In this case, employer suspended compensation under provisions of Sec. 293 because employee refused surgical treatment. Such suspension was founded upon the premise that surgical treatment was offered and was due employee at employer's expense. Employee was alleged to have rejected such proffered surgical treatment unreasonably and his compensation was suspended. Employee chose to resort to the court to secure reinstatement of compensation, contending his refusal of surgical treatment was not unreasonable. He had the right to take such action. He lost his contention that his refusal was reasonable and was directed by the trial court and by this court to accept the offered treatment or he would not receive any further compensation. He accepted the direction of the court and notified employer that he accepted the offered surgery.
Employer responded by saying, "Our offer is now withdrawn. We will not pay for such surgery now because during your contest of the reasonableness of our offered treatment time ran out on you. If you cannot now afford to pay for a second back operation you will receive no further compensation."
This action by employer is unconscionable. To permit it would require an employee to submit to any proffered medical or surgical treatment without contest or take the chance that time would run out on him during such contest.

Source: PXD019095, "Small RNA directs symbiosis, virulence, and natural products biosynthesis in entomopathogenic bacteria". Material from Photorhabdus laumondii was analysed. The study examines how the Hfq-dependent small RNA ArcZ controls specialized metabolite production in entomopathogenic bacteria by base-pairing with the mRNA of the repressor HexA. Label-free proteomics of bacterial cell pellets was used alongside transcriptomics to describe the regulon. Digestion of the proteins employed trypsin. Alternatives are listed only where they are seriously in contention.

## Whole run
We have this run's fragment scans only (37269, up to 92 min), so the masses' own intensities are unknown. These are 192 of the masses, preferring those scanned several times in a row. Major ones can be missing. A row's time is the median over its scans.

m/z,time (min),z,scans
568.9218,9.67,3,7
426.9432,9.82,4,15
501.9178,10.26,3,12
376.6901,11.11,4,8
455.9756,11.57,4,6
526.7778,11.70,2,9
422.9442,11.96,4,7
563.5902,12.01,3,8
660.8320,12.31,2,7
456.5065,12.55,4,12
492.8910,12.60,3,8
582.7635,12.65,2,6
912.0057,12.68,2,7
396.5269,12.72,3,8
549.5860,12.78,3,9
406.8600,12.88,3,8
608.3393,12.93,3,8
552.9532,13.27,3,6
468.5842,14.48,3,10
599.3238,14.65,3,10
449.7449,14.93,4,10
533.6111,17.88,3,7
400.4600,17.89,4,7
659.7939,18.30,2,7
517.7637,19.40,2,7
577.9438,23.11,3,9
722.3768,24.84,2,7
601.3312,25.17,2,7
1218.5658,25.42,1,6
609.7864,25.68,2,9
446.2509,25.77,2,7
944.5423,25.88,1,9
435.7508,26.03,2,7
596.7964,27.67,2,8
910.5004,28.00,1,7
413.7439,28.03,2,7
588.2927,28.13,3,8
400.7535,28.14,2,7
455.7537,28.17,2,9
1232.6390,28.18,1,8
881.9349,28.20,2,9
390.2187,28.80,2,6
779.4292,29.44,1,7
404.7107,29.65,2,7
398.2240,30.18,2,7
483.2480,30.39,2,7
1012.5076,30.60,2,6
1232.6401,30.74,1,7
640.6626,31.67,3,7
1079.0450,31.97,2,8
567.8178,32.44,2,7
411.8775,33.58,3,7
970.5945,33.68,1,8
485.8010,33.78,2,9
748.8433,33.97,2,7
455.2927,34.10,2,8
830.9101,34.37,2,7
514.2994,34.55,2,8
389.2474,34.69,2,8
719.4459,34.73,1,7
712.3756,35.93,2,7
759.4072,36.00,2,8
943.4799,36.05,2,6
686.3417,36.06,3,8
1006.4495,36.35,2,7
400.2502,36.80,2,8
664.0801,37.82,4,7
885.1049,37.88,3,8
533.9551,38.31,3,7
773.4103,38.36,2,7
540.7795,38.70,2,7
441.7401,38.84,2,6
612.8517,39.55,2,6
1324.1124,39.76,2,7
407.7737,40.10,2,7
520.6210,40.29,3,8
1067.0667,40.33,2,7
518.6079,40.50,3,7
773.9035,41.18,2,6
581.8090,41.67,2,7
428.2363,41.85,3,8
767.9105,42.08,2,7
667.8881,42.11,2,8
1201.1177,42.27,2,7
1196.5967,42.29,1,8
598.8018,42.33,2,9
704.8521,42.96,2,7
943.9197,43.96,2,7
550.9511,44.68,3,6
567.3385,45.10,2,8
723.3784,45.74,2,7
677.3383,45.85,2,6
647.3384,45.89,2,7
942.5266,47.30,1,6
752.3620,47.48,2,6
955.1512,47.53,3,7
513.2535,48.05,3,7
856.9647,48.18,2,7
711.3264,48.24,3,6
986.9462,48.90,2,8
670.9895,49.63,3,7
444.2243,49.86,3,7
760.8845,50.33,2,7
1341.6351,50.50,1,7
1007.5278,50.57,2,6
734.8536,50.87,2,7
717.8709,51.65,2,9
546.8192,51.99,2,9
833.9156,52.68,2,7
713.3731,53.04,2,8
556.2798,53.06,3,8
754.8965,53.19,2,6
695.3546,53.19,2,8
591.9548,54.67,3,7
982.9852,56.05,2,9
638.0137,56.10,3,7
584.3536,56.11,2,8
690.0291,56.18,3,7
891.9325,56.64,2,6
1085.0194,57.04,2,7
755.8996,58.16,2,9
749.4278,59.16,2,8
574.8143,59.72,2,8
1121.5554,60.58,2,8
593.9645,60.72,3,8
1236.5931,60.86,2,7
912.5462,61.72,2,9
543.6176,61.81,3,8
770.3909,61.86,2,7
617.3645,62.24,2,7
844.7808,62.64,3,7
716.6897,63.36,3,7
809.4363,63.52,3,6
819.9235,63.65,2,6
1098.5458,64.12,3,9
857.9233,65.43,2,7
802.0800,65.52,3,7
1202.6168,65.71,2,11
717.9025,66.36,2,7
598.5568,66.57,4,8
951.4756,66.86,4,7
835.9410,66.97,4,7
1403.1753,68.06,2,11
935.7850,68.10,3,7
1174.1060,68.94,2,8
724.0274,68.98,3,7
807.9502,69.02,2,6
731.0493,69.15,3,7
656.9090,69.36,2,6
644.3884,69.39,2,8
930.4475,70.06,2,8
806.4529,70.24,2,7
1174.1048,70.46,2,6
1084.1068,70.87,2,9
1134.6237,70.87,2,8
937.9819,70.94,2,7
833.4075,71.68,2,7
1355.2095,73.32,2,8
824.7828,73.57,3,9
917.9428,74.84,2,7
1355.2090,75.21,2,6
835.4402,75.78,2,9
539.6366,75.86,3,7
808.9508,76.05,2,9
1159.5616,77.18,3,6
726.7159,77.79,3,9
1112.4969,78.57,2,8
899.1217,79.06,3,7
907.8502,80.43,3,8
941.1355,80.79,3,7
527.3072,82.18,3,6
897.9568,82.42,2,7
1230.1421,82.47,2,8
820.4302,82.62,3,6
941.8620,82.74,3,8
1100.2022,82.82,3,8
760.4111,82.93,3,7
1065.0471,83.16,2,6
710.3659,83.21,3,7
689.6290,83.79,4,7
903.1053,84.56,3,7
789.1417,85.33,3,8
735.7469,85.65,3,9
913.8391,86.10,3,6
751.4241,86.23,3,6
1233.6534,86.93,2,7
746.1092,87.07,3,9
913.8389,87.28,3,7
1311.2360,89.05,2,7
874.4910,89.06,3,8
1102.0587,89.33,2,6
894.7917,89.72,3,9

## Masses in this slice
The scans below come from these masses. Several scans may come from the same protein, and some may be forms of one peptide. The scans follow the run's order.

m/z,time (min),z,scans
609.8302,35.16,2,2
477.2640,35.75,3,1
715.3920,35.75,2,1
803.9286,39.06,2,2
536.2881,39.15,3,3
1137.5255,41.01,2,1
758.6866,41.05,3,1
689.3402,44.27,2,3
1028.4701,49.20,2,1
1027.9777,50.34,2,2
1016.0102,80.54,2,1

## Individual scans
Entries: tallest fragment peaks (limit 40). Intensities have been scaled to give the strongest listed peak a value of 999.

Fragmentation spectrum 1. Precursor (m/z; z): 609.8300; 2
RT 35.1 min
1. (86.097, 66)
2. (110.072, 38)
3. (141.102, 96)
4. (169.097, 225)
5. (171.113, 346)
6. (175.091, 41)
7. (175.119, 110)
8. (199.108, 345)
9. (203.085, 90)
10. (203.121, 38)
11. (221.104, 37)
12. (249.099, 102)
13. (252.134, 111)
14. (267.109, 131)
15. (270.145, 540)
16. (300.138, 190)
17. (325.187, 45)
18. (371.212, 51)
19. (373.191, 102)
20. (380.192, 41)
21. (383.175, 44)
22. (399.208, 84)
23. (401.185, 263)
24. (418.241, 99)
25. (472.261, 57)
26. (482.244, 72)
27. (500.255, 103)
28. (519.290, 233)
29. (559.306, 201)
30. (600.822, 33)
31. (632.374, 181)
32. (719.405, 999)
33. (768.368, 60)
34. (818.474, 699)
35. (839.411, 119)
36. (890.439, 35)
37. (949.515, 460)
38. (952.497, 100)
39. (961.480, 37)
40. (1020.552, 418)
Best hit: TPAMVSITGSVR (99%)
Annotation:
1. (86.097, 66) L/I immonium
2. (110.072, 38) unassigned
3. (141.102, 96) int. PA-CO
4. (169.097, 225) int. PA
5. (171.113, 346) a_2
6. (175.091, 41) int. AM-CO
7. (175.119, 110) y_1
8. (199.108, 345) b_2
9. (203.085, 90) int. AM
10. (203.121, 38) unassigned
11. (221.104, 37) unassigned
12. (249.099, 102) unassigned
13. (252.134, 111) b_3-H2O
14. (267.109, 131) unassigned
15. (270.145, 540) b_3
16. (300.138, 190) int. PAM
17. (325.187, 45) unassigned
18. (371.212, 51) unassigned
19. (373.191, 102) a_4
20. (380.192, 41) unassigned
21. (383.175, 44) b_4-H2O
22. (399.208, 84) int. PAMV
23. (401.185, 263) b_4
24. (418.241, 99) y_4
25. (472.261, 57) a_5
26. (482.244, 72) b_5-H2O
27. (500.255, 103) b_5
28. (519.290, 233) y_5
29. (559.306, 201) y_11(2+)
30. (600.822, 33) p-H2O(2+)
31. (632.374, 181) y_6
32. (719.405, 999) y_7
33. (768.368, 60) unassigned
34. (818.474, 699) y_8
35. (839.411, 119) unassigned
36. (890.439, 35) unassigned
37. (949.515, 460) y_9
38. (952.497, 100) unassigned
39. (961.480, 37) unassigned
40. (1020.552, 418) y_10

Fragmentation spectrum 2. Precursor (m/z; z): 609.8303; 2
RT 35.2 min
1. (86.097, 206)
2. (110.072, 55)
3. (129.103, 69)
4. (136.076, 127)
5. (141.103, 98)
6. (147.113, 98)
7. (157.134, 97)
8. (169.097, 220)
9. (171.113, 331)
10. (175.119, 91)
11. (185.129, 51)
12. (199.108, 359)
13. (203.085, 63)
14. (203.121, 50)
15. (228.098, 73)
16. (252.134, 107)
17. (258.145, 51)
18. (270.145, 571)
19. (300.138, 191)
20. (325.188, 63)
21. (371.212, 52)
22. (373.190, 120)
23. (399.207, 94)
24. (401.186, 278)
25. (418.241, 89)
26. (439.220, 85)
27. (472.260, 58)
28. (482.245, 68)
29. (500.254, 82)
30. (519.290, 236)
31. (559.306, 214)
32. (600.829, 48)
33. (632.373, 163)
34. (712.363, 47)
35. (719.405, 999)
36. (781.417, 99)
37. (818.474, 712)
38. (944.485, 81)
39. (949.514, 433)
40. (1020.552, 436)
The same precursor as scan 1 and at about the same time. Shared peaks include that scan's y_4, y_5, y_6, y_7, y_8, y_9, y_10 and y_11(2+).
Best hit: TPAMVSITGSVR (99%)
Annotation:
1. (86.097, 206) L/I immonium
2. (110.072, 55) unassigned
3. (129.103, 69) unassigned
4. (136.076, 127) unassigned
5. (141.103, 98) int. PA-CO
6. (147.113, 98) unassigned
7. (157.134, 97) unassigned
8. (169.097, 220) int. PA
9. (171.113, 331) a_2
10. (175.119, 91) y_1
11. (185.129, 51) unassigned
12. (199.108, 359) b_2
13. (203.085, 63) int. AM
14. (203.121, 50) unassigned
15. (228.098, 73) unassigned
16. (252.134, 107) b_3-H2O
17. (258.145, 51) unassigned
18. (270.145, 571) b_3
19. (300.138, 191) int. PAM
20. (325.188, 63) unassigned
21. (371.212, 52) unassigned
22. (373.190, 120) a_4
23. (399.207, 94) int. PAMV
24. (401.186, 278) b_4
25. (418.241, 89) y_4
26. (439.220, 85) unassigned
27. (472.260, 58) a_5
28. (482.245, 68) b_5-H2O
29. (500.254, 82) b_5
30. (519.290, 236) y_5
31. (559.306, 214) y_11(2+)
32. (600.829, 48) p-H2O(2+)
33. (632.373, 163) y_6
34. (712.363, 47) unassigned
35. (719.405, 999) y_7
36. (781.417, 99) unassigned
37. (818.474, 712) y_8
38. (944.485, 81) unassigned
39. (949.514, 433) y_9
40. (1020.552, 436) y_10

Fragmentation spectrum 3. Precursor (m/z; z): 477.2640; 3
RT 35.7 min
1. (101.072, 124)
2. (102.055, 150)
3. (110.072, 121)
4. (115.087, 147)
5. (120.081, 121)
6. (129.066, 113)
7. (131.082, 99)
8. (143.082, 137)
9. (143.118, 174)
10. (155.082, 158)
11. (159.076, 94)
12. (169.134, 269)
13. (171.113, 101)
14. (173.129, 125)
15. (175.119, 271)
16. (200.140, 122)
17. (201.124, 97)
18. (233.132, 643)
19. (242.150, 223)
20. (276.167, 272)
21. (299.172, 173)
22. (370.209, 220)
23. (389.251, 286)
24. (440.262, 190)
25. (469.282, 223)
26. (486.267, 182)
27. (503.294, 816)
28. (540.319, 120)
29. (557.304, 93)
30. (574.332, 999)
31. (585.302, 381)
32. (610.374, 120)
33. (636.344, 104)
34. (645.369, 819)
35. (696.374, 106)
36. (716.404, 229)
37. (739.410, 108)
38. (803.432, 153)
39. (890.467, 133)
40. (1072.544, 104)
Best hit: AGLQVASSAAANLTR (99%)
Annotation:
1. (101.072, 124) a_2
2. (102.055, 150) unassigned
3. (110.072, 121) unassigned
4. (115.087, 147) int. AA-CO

Appellee-employee contends in argument that employer has waived the right to raise the two year statute by offering surgery at the time of the trial of the first case between these parties. (Scott v. Alabama Machinery Supply Co., 52 Ala. App. 459, 294 So.2d 160.) Perhaps such argument is sound, though I would not decide the case upon such argument. I would hold the statute is tolled by the suspension of compensation for refusal of employee to submit to surgical treatment and during the action of employee to contest such suspension together with a reasonable time after order by the court that refusal to submit was unreasonable.
The limitation for payment of medical expenses obtained by a claimant during the first two years of disability must be considered tolled while action is proceeding in court to determine liability and necessity of treatment. Denial of liability by the employer and subsequent court action could well extend for two years and more. Failure to obtain treatment at employee's expense during the contest could be claimed as a bar, as here, because two years after disability had expired.
The insistence by employer in this case that employee submit to further surgery is for the purpose of diminishing the claimed disability and thus employer's liability for compensation. Employer is now saying employee, in order to receive any further compensation, must undergo surgery which is calculated to diminish employee's disability and employer's liability but the cost of such surgery must be at employee's expense. This contention cannot be accepted.